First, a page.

When you are dealing with history, language is never far away. First of all, your sources are texts, so you are dealing with linguistic intricacies anyway. On top of that, most history is cultural and culture is expressed in language. Therefore, as we have seen in previous interviews, the German Cultural History podcast (blog) touches all the time on linguistics.
Host Tom is, I think, a linguist, so his approach is guided even more by analysis of the German language and its earliest sources. He doesn't reveal he is, but it sure speaks from the subtext. All the more this is felt in the latest issue which is mostly about Old High German. Tom tells about the various scraps of sources of old high German there are. No ordered texts, but sentences, word lists and spells, charms and vows.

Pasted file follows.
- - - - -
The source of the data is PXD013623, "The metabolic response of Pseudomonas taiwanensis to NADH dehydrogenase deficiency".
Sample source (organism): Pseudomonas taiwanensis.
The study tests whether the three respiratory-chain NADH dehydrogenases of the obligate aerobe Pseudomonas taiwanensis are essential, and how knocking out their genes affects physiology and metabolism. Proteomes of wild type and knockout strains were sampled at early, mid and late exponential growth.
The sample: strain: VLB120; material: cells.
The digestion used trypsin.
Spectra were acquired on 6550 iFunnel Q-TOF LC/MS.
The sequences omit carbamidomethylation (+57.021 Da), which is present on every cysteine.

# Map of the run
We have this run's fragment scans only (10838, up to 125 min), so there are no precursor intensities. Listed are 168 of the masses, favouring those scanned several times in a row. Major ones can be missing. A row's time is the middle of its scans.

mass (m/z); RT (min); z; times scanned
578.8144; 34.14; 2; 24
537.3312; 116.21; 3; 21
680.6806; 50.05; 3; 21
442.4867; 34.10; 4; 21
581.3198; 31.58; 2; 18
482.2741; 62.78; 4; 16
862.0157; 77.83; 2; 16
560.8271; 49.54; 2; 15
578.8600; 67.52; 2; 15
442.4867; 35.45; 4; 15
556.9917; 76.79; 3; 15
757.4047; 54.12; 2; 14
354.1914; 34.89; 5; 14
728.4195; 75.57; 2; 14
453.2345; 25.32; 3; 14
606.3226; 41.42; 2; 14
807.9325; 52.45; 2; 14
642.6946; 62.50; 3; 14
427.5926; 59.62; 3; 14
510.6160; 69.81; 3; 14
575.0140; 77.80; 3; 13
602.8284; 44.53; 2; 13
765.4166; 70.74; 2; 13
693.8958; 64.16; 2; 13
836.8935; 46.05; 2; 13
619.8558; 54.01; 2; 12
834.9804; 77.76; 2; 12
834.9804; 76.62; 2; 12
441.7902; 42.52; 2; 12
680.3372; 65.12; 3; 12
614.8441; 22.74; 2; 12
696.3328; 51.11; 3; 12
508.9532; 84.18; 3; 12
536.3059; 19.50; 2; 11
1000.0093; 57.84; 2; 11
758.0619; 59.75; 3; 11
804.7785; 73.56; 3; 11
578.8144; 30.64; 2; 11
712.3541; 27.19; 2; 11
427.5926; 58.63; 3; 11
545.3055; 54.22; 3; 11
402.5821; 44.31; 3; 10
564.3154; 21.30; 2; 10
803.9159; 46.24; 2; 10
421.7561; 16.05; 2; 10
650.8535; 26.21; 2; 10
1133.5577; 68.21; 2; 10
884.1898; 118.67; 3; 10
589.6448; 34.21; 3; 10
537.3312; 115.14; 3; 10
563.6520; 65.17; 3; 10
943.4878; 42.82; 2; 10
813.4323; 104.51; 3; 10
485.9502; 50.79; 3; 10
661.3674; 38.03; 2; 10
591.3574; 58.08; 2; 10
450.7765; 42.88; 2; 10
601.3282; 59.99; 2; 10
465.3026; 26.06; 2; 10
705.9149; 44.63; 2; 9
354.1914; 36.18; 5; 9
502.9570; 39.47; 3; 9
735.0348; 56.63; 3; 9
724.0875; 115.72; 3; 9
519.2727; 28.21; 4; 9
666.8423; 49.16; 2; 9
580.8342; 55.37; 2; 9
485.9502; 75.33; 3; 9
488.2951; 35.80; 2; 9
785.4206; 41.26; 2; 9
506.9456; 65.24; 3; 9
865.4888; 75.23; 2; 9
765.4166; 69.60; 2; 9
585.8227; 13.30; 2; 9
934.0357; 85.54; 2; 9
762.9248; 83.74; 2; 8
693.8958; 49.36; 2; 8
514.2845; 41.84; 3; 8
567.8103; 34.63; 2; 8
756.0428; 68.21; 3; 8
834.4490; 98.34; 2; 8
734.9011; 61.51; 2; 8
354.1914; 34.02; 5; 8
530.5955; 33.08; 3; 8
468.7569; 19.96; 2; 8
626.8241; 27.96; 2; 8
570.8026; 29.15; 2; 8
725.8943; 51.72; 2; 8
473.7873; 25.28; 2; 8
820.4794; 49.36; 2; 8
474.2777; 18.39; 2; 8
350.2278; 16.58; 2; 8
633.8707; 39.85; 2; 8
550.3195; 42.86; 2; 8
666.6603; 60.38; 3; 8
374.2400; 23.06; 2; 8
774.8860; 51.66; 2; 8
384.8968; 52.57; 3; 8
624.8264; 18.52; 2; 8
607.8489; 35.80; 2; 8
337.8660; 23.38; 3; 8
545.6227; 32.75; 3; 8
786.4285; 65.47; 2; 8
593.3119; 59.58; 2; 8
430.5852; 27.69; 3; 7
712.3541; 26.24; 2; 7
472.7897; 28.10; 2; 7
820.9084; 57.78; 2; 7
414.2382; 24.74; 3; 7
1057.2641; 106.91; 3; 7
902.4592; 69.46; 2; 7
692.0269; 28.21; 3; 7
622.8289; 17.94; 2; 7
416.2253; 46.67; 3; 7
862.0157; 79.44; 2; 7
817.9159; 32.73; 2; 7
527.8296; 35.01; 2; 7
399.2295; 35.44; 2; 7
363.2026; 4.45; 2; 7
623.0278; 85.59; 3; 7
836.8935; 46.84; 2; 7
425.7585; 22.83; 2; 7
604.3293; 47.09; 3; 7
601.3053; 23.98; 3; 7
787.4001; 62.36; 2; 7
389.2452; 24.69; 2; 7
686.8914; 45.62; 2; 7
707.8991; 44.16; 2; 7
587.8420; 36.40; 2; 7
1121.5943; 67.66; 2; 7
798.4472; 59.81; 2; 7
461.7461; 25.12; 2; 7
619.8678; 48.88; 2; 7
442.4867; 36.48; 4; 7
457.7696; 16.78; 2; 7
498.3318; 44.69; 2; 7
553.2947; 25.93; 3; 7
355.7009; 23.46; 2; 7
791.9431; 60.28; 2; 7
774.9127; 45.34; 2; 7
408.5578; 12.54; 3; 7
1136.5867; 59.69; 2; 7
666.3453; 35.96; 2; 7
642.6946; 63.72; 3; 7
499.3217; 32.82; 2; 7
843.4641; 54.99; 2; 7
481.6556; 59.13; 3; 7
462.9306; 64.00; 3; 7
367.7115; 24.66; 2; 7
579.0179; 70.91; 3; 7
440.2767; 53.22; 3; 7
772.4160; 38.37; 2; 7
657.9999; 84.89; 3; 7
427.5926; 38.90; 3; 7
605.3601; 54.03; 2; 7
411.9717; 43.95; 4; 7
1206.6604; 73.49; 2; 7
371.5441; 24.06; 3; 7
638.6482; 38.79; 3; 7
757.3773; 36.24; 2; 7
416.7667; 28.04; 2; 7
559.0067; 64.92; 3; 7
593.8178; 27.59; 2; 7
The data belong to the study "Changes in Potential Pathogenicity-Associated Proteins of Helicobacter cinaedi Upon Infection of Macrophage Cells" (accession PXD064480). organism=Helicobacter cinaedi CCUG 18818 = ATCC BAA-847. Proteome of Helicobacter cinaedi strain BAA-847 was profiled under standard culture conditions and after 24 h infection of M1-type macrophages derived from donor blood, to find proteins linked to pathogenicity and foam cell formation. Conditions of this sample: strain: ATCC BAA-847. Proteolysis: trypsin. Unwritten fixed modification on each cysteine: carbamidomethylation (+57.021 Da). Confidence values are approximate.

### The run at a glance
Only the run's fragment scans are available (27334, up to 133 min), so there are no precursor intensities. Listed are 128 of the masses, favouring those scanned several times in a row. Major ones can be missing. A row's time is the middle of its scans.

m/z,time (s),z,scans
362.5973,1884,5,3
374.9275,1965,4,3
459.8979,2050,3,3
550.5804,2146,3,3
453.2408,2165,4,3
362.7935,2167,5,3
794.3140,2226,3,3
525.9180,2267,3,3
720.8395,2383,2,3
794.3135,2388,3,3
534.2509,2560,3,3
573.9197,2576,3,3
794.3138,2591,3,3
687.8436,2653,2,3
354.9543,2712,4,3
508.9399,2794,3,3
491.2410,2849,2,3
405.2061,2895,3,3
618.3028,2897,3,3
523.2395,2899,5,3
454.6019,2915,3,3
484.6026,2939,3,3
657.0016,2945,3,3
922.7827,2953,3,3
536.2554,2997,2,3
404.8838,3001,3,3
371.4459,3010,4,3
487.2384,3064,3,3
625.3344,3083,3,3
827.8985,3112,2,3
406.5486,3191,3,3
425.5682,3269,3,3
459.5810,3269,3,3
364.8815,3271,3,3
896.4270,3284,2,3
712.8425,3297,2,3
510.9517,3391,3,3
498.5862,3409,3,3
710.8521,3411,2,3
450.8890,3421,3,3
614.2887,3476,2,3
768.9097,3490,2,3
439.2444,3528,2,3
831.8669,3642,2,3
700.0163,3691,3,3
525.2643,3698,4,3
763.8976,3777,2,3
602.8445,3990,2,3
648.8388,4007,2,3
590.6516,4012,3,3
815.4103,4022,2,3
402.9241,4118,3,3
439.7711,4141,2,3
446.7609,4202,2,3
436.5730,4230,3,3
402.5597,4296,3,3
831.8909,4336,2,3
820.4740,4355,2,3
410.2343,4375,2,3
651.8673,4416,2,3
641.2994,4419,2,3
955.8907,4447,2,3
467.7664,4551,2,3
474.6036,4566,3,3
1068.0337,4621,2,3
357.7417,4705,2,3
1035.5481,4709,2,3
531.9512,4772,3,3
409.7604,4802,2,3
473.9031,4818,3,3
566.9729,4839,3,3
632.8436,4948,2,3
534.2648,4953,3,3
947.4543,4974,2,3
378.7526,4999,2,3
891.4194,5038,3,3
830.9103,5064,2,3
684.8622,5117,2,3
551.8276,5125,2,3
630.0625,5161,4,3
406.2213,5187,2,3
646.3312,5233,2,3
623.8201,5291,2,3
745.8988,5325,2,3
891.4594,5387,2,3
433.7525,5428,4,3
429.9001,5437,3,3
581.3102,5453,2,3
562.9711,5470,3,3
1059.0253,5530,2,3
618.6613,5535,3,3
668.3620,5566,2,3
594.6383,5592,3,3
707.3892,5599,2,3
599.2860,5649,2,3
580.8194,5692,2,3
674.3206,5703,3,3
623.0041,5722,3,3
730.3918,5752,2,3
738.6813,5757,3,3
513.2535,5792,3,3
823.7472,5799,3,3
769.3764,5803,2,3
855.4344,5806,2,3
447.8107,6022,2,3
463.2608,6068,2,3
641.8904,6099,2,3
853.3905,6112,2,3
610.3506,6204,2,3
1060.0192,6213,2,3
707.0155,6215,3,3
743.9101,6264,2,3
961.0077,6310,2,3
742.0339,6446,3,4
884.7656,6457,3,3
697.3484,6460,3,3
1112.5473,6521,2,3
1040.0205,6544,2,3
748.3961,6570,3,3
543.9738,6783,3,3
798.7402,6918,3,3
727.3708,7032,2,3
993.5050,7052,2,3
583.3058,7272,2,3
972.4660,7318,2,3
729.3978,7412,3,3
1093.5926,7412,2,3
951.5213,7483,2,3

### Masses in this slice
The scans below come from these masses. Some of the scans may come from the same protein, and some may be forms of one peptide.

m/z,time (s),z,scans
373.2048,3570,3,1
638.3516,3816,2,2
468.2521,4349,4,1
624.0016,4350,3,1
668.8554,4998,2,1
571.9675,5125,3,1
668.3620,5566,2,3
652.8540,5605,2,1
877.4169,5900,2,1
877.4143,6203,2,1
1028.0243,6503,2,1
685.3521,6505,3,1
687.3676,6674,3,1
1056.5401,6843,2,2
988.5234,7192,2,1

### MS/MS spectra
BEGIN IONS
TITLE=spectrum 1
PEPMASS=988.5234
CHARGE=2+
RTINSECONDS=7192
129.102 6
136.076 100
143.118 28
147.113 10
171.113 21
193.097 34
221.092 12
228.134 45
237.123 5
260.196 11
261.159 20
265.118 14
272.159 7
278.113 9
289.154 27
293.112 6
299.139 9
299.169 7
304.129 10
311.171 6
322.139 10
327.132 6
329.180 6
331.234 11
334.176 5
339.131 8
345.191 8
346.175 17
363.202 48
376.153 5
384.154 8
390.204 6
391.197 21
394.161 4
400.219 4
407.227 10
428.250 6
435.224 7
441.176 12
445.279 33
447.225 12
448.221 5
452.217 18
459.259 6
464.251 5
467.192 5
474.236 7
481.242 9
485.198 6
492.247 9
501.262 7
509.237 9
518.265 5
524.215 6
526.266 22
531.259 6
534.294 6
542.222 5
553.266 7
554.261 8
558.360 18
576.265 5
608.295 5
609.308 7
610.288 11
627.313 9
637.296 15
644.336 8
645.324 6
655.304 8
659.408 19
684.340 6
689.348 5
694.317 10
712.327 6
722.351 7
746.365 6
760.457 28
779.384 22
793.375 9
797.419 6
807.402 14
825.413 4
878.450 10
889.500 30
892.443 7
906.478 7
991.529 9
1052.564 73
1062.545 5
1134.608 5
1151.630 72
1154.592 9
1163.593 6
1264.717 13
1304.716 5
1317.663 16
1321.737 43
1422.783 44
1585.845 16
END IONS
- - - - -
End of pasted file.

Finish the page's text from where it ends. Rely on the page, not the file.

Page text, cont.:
It marks his character as a linguist, he ventures into actually reading the spells, charms and vows. He makes an effort, so it sounds, to carefully pronounce these utterances and it sounds really convincing. I was also very surprised to find how comprehensible this was. Tom translates most, but largely, I did not need the translation. Maybe this version of German sounds more like Dutch than English, or even modern German.
It is great stuff and very original to get, but it sure would help if Tom were to improve his sound quality and bring a wee bit of order in his tangents. This way it is just so hard to stay attentive. And this last episode took a good 50 minutes, as what happens to so many podcasters who get excited about there subjects: the issues grow longer and longer.
Previously about GCH podcast:
Sound Shifts and Umlauts,
German Cultural History - Podcast Review.